Do you agree with Andre that the Internet is a utility like water, gas or electricity?
SEATTLE -- Andre Vrignaud couldn't connect to the Internet this week. When he walked down to the basement of his Seattle home to check his connections, he saw the blinking blue lights of doom on his modem.
"I was irritated," he said.
Vrignaud's Internet provider, Comcast, had cut off his service for a full year because he had exceeded his data limit twice in the past few months. So, not only is Vrignaud not allowed on the internet, but the video game consultant can't log on to Xbox, limiting his ability to earn a paycheck.
Comcast caps its data usage at 250 gigabytes a month, a policy that has been in place for three years. That limit is far above what the average user needs.
Vrignaud is the first to admit he's not your average user, with thousands of songs, photos and videos, and several roommates streaming and gaming as well. But it was when he tried to upload a bunch of material to one of the new, popular "cloud" storage systems that he got in trouble.
Comcast counts downloads and uploads as the same thing. Vrignaud had no idea.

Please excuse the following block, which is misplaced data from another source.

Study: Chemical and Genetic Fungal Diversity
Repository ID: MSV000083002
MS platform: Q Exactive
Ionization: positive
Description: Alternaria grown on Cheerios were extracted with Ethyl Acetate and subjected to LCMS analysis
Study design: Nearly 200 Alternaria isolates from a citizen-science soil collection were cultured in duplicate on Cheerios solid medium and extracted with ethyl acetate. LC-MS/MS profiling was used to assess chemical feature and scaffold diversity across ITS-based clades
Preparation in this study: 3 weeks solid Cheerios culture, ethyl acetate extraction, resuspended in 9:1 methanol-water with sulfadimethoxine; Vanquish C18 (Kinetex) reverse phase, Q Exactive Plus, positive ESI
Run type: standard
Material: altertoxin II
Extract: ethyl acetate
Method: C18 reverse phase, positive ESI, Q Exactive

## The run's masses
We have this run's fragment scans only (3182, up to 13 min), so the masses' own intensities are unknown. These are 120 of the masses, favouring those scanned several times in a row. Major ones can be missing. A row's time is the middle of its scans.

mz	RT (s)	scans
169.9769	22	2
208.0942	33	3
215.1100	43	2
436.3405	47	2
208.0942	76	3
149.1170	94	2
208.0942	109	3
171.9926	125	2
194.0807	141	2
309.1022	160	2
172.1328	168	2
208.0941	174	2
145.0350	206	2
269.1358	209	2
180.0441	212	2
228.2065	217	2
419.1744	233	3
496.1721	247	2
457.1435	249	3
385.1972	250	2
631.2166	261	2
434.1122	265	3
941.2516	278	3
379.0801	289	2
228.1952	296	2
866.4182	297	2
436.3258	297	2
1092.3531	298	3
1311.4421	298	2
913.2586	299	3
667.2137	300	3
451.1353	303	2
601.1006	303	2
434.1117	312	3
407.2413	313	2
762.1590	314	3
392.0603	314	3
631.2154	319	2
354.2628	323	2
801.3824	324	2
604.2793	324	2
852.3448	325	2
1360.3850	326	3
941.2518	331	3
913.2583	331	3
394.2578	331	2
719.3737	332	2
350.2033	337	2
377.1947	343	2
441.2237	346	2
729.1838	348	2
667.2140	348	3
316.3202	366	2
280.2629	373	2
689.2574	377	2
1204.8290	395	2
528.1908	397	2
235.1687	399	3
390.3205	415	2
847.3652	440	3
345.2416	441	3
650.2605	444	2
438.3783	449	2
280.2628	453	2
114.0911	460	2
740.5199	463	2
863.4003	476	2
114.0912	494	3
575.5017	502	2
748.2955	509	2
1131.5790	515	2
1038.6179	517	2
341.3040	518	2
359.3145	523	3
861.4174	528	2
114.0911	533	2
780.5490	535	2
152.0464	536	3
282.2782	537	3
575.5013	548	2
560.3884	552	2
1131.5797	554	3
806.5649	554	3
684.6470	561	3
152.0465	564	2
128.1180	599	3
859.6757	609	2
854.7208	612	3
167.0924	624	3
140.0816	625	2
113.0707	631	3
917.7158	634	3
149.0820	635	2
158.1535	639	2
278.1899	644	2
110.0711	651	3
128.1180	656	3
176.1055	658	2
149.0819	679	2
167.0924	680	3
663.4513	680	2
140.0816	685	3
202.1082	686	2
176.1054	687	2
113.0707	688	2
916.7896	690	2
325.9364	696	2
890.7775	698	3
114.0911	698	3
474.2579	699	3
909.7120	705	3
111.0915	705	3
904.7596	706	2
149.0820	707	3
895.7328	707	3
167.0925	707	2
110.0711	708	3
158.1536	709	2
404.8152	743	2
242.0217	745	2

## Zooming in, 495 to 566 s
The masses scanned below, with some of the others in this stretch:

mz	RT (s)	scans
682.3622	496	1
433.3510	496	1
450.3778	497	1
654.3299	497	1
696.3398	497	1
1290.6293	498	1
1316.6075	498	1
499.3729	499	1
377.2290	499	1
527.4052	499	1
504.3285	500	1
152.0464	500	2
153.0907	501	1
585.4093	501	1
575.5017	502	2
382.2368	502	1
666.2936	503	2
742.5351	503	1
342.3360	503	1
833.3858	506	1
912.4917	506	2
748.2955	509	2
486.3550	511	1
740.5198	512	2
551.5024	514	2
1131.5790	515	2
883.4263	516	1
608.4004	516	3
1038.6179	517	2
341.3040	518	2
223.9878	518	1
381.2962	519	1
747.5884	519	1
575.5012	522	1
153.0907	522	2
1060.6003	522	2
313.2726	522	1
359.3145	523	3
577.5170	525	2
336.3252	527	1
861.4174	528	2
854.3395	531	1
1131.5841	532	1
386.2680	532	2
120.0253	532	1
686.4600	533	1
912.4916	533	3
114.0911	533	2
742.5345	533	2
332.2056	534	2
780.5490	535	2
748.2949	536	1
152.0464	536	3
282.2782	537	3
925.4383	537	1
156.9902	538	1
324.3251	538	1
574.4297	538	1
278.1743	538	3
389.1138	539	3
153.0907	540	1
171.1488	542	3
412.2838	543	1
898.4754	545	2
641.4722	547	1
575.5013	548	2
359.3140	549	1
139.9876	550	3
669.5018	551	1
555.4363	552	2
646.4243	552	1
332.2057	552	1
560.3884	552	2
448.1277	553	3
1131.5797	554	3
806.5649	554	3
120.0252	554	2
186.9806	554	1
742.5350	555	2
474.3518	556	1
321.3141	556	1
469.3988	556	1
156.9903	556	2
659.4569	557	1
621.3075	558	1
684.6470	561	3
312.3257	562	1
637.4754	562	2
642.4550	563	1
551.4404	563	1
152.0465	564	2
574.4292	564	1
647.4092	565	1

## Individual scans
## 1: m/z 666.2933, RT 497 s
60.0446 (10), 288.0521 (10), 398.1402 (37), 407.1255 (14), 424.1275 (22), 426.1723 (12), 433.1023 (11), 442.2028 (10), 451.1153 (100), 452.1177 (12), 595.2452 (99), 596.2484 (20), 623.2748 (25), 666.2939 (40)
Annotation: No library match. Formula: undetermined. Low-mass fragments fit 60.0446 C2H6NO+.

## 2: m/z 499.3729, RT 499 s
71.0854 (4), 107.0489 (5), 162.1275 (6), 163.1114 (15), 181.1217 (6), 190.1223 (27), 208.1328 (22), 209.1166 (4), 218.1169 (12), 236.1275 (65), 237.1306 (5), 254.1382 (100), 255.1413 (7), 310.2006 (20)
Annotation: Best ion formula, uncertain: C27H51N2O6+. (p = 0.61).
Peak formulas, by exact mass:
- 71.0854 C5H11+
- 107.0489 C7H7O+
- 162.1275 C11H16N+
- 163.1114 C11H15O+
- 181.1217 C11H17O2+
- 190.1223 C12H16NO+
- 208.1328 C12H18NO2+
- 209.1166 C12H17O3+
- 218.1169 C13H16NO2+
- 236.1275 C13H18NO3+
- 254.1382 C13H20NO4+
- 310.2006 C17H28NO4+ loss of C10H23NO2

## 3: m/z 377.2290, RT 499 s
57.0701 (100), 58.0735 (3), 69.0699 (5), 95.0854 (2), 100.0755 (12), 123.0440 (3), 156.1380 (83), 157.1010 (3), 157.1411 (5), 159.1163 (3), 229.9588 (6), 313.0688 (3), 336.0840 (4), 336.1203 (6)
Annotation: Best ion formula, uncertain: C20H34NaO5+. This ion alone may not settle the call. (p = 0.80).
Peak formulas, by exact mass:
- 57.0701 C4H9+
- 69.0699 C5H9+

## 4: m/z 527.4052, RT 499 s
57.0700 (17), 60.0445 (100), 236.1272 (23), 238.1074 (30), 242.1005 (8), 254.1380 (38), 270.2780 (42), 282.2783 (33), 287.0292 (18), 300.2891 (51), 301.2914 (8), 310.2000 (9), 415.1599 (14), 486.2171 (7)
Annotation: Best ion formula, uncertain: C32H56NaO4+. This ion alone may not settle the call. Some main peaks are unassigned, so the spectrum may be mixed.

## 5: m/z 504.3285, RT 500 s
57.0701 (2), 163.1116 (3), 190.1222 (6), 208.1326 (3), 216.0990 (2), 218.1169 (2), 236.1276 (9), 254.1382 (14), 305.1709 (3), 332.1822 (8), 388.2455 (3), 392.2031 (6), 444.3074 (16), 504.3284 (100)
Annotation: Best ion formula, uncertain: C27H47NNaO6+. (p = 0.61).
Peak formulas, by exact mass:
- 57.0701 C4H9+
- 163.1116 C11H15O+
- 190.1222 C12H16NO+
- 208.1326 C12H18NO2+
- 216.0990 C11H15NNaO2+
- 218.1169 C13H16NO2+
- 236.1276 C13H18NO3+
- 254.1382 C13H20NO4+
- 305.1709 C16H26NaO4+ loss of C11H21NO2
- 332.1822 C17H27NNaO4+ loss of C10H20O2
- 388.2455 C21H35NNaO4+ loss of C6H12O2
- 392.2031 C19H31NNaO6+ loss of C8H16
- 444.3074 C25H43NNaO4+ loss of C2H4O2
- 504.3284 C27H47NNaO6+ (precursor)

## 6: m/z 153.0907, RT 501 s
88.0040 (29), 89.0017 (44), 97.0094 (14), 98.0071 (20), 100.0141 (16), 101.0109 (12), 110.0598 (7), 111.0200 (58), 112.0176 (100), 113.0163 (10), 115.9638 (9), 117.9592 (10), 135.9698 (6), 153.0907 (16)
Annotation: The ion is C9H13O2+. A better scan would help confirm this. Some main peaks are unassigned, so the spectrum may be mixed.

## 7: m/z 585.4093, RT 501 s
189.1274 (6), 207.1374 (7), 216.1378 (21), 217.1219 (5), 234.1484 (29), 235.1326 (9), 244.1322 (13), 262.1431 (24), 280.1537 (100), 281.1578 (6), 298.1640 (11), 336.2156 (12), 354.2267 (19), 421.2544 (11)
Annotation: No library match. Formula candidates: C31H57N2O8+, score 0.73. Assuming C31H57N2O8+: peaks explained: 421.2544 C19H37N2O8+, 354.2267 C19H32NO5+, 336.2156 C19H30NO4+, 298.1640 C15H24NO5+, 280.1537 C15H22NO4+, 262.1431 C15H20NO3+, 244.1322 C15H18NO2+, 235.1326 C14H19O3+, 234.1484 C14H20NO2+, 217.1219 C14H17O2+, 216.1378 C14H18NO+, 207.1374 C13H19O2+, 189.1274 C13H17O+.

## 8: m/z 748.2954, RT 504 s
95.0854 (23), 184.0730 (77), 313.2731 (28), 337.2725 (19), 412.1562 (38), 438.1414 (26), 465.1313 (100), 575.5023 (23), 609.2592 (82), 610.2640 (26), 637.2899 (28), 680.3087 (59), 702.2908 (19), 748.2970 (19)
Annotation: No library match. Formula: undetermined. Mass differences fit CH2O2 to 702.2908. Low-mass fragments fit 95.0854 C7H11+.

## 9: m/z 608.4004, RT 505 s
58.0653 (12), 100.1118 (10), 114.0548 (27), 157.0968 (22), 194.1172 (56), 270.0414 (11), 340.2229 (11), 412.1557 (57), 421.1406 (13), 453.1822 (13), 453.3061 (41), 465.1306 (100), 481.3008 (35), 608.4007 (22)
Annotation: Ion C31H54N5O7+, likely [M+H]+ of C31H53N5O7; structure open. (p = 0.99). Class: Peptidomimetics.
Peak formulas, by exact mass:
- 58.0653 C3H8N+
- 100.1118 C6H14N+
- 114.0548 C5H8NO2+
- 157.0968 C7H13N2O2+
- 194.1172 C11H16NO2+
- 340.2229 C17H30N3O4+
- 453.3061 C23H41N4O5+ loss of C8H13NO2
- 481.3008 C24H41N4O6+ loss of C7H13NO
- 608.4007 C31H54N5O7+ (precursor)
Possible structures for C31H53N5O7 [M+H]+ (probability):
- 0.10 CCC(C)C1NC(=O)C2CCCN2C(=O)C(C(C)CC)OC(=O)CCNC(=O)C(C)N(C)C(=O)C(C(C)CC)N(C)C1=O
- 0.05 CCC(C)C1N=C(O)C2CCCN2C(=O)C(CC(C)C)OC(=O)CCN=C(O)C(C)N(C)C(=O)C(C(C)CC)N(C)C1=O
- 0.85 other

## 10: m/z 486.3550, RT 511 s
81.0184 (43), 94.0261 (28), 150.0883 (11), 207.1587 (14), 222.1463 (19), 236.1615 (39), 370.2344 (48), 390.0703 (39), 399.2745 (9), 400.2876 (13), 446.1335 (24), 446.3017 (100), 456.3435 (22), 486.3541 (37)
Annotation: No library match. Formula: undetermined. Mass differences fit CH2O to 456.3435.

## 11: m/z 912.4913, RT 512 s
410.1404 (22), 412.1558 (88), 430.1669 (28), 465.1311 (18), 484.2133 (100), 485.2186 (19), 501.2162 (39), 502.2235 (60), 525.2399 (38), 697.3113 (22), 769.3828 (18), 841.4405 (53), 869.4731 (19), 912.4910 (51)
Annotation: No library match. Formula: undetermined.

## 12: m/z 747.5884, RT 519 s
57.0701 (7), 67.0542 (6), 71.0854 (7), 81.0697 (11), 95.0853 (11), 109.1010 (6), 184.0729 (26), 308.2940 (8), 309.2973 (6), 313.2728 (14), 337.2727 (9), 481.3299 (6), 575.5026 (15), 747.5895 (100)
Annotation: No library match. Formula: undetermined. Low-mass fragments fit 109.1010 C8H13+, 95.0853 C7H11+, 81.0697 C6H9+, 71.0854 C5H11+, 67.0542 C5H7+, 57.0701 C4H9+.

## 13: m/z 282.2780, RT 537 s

"I actually think most consumers don't think of it that way, either," he said.
Vrignaud sees the internet as "utility" like electricity, water and gas. He points out that none of those are cut off as long as you pay your bill, no matter how much you use.
"We're at a point now that the Internet has become such an essential utility that cutting someone off completely like Comcast did is just wrong,” he said.
Why should you care? As more households stream movies from Netflix, store photos and upload videos to YouTube, Vrignaud says that 250 gigabyte limit will soon be too small and has to go.
"People are going to be calling Comcast and saying, 'Hey, what's going on? This doesn't make any sense,’” he said.
Comcast said the cap is to keep extraordinarily heavy data users from slowing down Internet speeds for everyone else. Spokesman Steve Kip says more than 99 percent of the company's customers don't come close to hitting the cap.
“Nationwide, our customers’ median use is 4 – 6 GB/month. 250 GB is an extraordinary amount of data and equivalent to downloading 62,500 songs or uploading 25,000 hi-res photos. We offer online tools, including a bandwidth meter to help customers manage their data usage and we clearly and transparently explain all of our policies on our website and Terms of Service,” wrote Kip in a statement.
Vrignaud has blogged about his experience and you can read it here.